I’ve often read pieces calling Chicago a red meat town. But there’s a paradigm shift in town, a game-changer on the horizon, a shapeshifting changeling trickster releasing baller nuclear warheads of steer-shaped deliciousness over the target zone of a martini-guzzling urbanity like an all-girl band made entirely of steak playing Beethoven’s 9th Symphony of Hell Yeah. That’s roving Eater National reviewer Bill Addison’s three-headed-Cerberus-like review of Boeufhaus—”In its low-key snugness, it’s really the anti-steakhouse, a place I would bring friends who relish a righteous steak dinner, but don’t go in for the machismo and pageantry,” Swift & Sons—”a showboat of retro Continental splendor opened last fall by the Boka Restaurant Group in a fitting new seat of power: a building called 1K Fulton, the rehabbed address that now houses Google’s Midwestern headquarters,” and Maple & Ash—”In the center of the space, purple metallic organza floats in gauzy strips like a shredded gown, and a chandelier of beaded lights hangs like a double-stranded string of pearls.” (That was either Maple & Ash, or the revived Twin Peaks, I’m not sure.)

All are hailed in terms as rich and grandiose as a ribeye larded with beurre blanc and truffle shavings under a caviar-foie mousse, which raises the question—what does Addison write when he eats somewhere that’s just not all that exciting? For now, we Chicagoans can only marvel at the white-hot jewels of flavor that issue like puffs of magic dragon smoke from Addison’s Vulcanic writing forge, in which our local steakhouses are haute chameleons manned by supergroups of ace pastry chefs and rockstar mixologists. You’ll never have dinner with the midwest regional sales team the same way again.


Joe Campagna and I will be doing Fooditor Radio live at the Taste of Chicago’s Food For Thought stage this Thursday at 11:30 am, so be there! But will there be anything to eat? Nick Kindelsperger went to the media preview event and thinks the lineup looks pretty decent.


CS Magazine’s annual restaurant issue is out, and though we’re surprised they even let us have a free copy of the fashion glossy, as unfashiony as we are personally, we do seek it out at the dispenser every year. Under main food writer Lisa Shames, they’ve assembled a bunch of ways of looking at the scene, from the 10 Most Exciting Restaurants to 6 Best Desserts to 3 Trends Defining Chicago. You can read it online here, but savor the pleasures of glossy print while you still can.


Good week at Redeye for Americano 2211, first because Michael Nagrant bites into a lot of nostalgia with its ham and gruyere croissant, recalling a favorite college-era treat: “I hadn’t had a croissant like it until I bit into Silver’s version. Visually, hers features a shiny exterior and an airy, bubbled interior. It looks like a food porn prop from some glossy magazine. The pastry flakes on the tongue and dissolves into a salty, nutty finish from the pork and cheese innards.”


And there’s more love for Americano 2211 in Redeye’s “11 Best Artisanal Ice Cream Flavors in Chicago Right Now,” which isn’t totally wide-ranging—there’s an awful lot of Bar Siena/Siena Tavern on the list—but at least is savvy enough to put Nancy Silver’s ice cream from Americano 2211 on there… twice.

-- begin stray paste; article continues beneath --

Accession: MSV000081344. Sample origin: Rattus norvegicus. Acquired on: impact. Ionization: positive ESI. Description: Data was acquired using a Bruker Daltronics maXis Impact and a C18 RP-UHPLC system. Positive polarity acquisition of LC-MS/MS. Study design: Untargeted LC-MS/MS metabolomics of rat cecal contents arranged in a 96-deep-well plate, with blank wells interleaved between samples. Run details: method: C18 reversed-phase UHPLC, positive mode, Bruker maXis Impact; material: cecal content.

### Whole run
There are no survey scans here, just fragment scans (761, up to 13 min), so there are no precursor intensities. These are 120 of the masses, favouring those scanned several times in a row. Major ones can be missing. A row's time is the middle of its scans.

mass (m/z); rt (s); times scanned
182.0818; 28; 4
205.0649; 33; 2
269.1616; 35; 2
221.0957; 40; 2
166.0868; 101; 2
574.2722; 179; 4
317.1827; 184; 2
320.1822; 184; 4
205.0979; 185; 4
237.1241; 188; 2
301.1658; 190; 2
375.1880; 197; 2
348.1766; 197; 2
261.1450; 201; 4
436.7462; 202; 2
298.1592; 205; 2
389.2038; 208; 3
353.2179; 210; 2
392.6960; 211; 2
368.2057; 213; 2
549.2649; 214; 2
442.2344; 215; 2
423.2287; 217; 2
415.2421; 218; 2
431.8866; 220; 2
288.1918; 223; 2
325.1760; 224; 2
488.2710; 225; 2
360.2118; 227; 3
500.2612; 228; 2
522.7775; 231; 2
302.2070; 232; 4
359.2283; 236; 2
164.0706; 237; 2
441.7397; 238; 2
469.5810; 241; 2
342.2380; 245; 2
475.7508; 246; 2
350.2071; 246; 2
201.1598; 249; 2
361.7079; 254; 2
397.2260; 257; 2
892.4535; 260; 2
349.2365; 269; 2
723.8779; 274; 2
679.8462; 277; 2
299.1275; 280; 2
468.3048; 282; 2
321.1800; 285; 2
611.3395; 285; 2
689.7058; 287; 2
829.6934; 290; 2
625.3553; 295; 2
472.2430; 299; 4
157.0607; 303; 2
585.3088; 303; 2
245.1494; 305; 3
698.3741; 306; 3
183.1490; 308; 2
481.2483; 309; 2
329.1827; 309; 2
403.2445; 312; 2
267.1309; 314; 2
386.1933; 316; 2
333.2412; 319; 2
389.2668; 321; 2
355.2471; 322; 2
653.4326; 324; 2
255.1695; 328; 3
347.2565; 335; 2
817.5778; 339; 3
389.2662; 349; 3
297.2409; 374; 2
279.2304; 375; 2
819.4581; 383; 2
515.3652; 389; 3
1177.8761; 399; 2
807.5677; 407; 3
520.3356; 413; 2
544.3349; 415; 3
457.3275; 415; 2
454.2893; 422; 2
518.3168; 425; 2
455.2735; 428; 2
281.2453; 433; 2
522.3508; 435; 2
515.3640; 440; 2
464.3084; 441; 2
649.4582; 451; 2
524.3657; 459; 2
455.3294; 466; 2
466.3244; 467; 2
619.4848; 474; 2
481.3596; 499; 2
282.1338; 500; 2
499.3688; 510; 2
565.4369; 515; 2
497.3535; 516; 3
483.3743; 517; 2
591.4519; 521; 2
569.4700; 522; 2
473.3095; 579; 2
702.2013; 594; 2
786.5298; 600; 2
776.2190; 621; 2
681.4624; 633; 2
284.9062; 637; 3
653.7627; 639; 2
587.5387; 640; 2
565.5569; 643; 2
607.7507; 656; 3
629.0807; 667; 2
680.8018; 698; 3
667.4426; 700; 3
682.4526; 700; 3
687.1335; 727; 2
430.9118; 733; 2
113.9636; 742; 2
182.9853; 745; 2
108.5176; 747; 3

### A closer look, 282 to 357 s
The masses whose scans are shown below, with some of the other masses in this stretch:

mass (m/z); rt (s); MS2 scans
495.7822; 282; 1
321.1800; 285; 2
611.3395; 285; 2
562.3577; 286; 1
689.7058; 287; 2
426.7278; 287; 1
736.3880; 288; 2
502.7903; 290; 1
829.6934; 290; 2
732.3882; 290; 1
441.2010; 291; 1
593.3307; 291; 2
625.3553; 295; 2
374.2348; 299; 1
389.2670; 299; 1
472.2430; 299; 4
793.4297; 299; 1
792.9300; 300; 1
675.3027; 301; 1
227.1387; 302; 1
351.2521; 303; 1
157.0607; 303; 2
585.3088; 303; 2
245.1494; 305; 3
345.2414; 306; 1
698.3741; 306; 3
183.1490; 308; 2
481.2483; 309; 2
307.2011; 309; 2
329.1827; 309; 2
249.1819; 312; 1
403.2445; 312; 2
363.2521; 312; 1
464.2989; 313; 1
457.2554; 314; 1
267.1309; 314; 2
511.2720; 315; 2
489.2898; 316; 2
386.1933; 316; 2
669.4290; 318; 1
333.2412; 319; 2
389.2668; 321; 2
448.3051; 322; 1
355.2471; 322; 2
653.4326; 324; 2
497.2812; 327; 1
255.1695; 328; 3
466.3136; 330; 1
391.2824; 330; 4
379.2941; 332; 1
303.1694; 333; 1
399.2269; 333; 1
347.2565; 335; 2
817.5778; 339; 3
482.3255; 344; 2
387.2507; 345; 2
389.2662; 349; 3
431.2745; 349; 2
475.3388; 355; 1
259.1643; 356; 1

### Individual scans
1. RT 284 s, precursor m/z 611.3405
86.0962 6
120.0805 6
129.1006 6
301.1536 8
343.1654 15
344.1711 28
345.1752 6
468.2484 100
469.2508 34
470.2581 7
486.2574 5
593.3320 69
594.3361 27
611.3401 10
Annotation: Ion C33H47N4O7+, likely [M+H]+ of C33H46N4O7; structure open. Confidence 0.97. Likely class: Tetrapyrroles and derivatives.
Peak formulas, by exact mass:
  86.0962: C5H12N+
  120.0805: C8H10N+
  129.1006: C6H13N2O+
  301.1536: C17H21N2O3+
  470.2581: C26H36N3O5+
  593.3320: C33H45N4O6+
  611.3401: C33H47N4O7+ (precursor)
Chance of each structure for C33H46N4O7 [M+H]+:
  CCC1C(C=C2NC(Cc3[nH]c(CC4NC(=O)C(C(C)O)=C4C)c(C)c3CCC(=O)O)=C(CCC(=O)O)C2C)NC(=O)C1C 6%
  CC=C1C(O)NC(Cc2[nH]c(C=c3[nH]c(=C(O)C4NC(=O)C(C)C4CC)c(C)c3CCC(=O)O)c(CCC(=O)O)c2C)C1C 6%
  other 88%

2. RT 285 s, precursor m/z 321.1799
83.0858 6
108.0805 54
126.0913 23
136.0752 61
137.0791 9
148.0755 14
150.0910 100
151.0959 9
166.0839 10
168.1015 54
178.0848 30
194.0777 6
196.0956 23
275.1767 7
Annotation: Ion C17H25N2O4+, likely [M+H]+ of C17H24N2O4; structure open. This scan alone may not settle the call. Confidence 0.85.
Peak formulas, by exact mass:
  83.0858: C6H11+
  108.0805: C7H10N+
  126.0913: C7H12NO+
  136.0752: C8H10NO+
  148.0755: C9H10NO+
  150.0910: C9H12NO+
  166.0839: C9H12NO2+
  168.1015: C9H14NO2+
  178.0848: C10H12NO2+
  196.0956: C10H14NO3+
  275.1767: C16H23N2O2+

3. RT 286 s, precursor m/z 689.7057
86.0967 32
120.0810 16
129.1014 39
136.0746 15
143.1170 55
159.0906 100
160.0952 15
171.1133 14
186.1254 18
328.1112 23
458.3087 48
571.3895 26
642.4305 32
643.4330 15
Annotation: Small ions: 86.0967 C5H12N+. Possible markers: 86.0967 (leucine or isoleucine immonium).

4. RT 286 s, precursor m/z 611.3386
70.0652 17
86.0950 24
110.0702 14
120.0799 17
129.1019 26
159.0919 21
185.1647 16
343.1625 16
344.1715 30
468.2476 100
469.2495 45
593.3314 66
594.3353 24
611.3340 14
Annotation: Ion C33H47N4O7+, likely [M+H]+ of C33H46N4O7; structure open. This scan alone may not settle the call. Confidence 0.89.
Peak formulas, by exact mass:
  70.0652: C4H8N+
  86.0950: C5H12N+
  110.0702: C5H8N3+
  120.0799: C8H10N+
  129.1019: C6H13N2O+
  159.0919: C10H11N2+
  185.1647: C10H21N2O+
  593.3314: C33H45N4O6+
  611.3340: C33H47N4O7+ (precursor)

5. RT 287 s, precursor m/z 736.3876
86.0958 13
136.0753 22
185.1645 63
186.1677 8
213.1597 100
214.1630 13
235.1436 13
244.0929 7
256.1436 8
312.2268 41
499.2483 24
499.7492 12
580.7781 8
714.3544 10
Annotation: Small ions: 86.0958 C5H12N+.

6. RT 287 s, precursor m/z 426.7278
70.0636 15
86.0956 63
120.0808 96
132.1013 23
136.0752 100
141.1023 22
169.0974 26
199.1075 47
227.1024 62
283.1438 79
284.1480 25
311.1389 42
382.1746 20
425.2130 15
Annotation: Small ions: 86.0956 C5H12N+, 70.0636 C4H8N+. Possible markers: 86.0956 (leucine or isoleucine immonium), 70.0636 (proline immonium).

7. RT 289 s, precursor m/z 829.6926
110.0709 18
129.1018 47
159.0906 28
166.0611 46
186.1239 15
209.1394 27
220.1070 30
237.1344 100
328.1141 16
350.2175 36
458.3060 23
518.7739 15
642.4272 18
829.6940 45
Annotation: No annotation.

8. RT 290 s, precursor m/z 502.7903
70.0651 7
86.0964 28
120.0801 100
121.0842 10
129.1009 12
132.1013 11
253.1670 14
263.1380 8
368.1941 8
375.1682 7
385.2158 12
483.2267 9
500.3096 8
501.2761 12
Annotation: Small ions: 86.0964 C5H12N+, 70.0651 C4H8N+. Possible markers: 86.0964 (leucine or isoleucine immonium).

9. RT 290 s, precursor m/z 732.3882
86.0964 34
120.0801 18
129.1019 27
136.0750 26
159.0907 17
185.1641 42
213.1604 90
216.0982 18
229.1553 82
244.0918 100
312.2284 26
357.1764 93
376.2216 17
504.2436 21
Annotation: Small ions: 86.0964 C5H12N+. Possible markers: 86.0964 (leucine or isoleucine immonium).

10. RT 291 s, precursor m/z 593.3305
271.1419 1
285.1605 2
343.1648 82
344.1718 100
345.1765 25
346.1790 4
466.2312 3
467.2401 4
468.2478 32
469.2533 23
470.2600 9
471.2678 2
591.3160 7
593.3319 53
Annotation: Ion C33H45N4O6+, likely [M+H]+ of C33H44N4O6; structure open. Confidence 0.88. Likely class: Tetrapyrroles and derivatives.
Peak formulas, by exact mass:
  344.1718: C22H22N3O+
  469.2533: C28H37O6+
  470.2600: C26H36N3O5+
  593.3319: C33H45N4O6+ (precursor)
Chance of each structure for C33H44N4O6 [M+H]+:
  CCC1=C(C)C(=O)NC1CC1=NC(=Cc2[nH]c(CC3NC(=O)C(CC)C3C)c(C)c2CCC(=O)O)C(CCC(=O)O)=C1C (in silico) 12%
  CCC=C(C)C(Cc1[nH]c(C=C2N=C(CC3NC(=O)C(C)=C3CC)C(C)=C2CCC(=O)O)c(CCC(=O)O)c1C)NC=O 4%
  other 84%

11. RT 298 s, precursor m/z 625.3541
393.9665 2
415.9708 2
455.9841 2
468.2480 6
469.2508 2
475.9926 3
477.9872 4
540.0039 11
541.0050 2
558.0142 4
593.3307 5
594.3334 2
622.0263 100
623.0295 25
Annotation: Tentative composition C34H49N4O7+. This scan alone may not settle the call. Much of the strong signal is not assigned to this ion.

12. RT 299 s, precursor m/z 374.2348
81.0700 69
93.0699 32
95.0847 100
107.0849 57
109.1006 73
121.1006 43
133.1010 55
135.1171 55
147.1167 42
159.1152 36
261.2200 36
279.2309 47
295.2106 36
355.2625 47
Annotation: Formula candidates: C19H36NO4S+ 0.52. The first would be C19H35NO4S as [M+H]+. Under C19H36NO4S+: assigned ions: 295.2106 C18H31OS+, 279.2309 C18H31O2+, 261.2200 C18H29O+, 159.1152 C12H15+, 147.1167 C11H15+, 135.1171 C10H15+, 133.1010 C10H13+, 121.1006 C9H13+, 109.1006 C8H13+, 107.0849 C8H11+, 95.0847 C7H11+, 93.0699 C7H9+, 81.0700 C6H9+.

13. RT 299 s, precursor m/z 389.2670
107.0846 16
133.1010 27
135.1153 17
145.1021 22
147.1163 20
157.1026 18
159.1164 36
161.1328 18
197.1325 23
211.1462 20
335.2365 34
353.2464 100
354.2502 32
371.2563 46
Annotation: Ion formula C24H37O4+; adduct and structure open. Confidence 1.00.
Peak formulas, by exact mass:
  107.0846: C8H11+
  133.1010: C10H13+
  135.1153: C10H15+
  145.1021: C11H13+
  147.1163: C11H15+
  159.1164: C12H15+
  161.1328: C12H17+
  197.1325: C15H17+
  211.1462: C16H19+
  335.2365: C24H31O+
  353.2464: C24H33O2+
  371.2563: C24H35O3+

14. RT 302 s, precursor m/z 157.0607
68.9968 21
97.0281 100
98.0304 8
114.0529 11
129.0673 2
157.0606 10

Though identifying the first fancy restaurant to stake out the Randolph Street district is a matter of personal taste, Vivo ranks as one of the earliest, opening in 1991, so let’s salute this early KDK (Jerry Kleiner & associates) concept on its closing after 25 years last Sunday. The replacement will be a concept called Nosh & Booze from the people who have Bucktown’s (decent but generic) AMK Kitchen Bar, and that seems to be the direction the street is going from those pioneering days. (Tribune)


Mike Sula raves that Leña Brava brings the fire: “Leña Brava is the chef’s love letter to the seafood-dominant riches of Baja, with its inherent Mediterranean and Asian influences, cooked in the crucible of three wood-burning fires at the back of a busy, clamorous room. The alluring aromas of the ‘ferocious wood,’ as the name translates, permeate the restaurant, particularly the second-floor bar, and even the restrooms, where you might feel as if you’ve wandered among the fading embers of a forest fire.” In the words of Woody Allen in Love and Death, “Oh great, just what I need, hot cockles.”

10-4 ON 554

Louisa Chu has a fun short piece on a drunk food classic—the 554, so named because of its position on the old menu at Seven Treasures in Chinatown. (Tribune)


There are women in food and drink! Eater has a piece on Iliana Regan’s empire building… which to be strictly honest, presently has one restaurant (after briefly jumping to two with Bunny), but Kitsune is coming soon. And Eater also has a nice profile of GreenRiver’s cocktail whiz Julia Momose, and how she makes drinks in a man’s world, baby!


Burger lists are the most perennial of all endless lists, but here’s a cool one with a different approach: the most important burgers in Chicago history. Forget Mickey D’s, get to know Top Notch, Hackney’s and even Henry’s. (Thrillist)


Vegan cafe Upton’s Breakroom has this idea that you can fake pulled pork with jackfruit. Chicago mag has the story.


I went back to Monteverde for the first time since December, and still loved the carefully crafted pastas, as well as the giant shared ribeye (well, the kids wanted it) and the “forgotten” cookies.

And I tried Sanukiseimen, the udon noodle shop at Mitsuwa market in Arlington Heights. I liked the really thick,made-in-house noodles, but wasn’t wild about the five spice-scented broth. Some decent tempura choices at the tempura bar, though I was disappointed to pick up one labeled onion and it wasn’t the great onion fish cake thing I had in Kyoto, but just a whole slice of onion fried.